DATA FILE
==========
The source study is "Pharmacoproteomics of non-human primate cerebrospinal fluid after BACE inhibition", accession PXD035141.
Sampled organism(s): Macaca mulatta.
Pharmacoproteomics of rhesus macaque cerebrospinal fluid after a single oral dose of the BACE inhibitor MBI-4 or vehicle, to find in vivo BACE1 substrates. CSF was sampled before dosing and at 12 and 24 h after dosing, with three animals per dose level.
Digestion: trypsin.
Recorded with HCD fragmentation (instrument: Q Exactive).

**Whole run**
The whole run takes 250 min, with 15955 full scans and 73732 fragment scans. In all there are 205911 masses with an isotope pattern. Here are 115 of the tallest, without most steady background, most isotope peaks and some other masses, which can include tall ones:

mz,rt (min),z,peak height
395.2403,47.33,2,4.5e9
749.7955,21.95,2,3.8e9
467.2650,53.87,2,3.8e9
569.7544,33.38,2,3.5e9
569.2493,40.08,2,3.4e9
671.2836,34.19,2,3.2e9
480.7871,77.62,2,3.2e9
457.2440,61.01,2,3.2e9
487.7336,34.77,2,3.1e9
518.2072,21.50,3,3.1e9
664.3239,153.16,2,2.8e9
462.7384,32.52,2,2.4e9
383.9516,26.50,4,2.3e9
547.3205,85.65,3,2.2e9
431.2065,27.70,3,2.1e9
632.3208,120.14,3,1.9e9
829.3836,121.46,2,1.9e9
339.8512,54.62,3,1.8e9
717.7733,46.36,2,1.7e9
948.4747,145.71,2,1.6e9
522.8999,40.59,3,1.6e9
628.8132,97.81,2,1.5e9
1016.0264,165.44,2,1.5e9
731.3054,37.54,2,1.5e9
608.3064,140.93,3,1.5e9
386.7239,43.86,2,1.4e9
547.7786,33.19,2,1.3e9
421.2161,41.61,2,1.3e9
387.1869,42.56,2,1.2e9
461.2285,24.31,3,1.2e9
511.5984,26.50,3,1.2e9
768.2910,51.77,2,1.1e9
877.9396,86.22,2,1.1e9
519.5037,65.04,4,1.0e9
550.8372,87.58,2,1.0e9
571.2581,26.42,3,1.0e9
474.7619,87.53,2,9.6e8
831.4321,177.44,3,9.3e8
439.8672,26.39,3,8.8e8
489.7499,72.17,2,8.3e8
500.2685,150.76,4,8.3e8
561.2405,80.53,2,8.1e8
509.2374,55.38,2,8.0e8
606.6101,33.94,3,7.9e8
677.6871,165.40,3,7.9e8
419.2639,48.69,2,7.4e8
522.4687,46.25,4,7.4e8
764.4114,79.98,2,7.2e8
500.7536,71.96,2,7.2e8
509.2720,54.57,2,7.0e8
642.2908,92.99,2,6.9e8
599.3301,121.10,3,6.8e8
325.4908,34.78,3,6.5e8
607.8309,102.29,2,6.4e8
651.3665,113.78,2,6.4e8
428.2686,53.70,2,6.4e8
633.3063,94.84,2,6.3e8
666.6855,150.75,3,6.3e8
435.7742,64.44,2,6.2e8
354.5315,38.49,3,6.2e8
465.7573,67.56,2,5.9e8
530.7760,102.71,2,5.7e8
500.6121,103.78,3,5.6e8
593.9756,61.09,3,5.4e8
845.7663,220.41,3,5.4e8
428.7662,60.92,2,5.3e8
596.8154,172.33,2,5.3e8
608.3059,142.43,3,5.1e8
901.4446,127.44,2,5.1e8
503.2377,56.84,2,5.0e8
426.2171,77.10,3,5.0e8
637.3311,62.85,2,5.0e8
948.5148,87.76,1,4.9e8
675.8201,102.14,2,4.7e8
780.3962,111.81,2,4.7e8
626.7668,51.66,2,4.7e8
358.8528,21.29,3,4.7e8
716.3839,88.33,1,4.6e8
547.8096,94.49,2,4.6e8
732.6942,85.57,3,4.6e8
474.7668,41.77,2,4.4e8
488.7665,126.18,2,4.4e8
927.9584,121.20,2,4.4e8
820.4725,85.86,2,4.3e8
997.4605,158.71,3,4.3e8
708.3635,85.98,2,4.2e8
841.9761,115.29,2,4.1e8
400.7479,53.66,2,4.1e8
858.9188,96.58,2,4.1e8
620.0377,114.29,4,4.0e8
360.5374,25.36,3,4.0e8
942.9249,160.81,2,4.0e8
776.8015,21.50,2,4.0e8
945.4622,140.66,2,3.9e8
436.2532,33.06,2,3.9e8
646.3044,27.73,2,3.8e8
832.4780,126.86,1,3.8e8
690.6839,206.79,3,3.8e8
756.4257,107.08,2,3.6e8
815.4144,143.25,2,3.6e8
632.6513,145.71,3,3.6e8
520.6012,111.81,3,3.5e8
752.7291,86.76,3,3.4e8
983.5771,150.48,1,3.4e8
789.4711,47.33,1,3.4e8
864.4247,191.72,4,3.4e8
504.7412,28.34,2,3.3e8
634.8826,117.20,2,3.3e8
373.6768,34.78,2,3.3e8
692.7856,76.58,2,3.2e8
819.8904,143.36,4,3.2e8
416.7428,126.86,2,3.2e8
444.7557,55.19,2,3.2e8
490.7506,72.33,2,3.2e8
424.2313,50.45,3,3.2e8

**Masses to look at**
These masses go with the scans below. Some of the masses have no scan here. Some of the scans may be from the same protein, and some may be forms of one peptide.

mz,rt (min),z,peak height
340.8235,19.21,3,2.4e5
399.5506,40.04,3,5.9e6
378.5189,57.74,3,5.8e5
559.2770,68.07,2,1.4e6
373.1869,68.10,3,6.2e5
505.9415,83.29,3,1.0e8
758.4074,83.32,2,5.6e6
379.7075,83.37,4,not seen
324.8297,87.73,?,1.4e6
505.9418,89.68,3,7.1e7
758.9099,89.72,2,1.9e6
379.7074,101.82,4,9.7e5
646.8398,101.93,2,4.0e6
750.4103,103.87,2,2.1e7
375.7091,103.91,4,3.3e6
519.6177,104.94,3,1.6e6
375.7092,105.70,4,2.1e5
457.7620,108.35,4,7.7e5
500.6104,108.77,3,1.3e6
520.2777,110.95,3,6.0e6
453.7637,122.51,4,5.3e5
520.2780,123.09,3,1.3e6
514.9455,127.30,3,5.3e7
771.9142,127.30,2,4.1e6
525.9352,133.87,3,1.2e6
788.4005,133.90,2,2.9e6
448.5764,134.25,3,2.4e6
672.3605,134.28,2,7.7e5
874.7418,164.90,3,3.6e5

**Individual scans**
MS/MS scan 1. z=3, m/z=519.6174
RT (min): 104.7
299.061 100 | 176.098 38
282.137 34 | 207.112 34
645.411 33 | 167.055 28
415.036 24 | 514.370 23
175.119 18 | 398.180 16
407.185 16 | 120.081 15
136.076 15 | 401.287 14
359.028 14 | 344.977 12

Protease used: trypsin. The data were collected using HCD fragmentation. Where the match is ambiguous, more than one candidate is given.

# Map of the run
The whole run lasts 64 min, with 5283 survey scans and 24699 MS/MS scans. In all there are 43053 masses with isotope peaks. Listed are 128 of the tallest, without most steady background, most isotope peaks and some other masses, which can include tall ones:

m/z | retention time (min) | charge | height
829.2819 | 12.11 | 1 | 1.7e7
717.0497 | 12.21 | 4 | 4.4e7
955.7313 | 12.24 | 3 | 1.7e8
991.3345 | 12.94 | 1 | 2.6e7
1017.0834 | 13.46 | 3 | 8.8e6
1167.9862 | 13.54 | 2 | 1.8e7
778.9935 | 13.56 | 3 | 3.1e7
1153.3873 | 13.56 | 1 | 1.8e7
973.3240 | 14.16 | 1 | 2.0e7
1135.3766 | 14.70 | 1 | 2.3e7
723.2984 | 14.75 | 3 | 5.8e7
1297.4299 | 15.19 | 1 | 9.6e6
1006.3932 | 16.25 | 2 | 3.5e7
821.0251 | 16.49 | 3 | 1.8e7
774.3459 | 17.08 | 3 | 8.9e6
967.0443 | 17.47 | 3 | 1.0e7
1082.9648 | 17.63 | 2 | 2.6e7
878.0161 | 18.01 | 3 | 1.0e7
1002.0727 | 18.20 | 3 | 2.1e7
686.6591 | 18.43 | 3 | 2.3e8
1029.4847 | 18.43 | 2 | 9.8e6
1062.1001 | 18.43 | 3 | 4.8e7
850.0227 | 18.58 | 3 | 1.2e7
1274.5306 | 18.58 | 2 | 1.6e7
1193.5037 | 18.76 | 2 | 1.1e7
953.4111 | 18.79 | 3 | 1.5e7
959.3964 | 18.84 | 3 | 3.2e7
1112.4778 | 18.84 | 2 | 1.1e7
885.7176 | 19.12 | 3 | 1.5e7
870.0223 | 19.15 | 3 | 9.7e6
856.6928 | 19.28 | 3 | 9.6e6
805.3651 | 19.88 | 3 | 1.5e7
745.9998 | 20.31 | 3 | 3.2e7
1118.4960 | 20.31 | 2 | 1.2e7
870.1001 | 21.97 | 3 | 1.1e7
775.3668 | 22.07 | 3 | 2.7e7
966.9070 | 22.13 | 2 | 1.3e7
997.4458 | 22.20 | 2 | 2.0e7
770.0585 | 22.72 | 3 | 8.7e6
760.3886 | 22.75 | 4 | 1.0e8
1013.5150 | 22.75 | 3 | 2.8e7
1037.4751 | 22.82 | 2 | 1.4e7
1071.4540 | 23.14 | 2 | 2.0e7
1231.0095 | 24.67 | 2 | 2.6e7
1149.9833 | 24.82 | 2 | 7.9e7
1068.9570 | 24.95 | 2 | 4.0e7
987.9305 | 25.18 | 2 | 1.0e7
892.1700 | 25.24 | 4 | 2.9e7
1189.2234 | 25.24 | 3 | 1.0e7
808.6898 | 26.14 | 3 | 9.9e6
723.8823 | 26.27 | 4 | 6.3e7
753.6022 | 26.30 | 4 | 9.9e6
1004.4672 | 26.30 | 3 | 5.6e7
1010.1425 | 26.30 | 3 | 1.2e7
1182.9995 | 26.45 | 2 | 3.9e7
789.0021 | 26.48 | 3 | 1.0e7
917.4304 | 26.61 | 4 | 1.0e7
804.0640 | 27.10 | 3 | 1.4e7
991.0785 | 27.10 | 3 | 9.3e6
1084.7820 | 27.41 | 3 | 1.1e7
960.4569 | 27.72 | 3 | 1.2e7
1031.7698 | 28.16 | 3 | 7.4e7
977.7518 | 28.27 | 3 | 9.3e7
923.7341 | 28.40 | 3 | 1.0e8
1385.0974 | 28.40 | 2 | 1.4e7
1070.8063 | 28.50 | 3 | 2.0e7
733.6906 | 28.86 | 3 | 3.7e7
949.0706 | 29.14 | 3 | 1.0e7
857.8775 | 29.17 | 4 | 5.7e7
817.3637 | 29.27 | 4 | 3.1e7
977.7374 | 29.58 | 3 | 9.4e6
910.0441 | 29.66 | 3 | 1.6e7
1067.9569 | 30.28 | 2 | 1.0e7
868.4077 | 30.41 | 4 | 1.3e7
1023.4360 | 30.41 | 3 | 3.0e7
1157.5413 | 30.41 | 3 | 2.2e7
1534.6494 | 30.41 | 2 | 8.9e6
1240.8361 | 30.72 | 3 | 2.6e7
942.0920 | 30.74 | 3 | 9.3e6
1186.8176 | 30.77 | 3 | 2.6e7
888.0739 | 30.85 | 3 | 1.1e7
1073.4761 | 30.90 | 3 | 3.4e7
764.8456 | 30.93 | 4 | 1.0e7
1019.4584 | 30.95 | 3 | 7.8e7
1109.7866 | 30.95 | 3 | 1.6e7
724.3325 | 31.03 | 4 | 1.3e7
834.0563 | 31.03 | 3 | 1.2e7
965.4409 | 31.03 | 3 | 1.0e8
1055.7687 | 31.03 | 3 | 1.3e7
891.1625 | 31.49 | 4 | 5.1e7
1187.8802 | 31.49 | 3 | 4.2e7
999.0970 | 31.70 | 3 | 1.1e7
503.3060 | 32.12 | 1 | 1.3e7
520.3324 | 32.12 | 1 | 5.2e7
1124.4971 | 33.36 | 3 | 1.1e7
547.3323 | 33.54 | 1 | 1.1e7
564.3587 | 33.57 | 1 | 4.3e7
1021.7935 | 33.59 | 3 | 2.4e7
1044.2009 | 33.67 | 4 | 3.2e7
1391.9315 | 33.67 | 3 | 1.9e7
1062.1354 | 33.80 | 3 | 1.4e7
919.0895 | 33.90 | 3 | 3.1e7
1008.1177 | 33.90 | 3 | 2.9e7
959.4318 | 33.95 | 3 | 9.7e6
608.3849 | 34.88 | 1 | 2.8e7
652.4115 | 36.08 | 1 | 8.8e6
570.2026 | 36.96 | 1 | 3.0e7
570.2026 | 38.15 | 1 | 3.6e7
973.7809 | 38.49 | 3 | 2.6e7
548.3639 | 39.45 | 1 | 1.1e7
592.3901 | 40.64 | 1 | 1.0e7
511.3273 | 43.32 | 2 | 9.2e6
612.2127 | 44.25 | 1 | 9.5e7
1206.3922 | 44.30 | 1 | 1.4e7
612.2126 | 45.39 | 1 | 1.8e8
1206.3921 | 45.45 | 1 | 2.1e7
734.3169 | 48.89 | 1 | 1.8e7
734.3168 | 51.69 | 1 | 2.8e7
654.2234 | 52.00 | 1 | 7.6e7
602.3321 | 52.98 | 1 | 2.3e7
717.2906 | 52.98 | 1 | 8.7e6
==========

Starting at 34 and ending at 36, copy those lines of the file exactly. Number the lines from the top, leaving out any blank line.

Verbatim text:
386.7239,43.86,2,1.4e9
547.7786,33.19,2,1.3e9
421.2161,41.61,2,1.3e9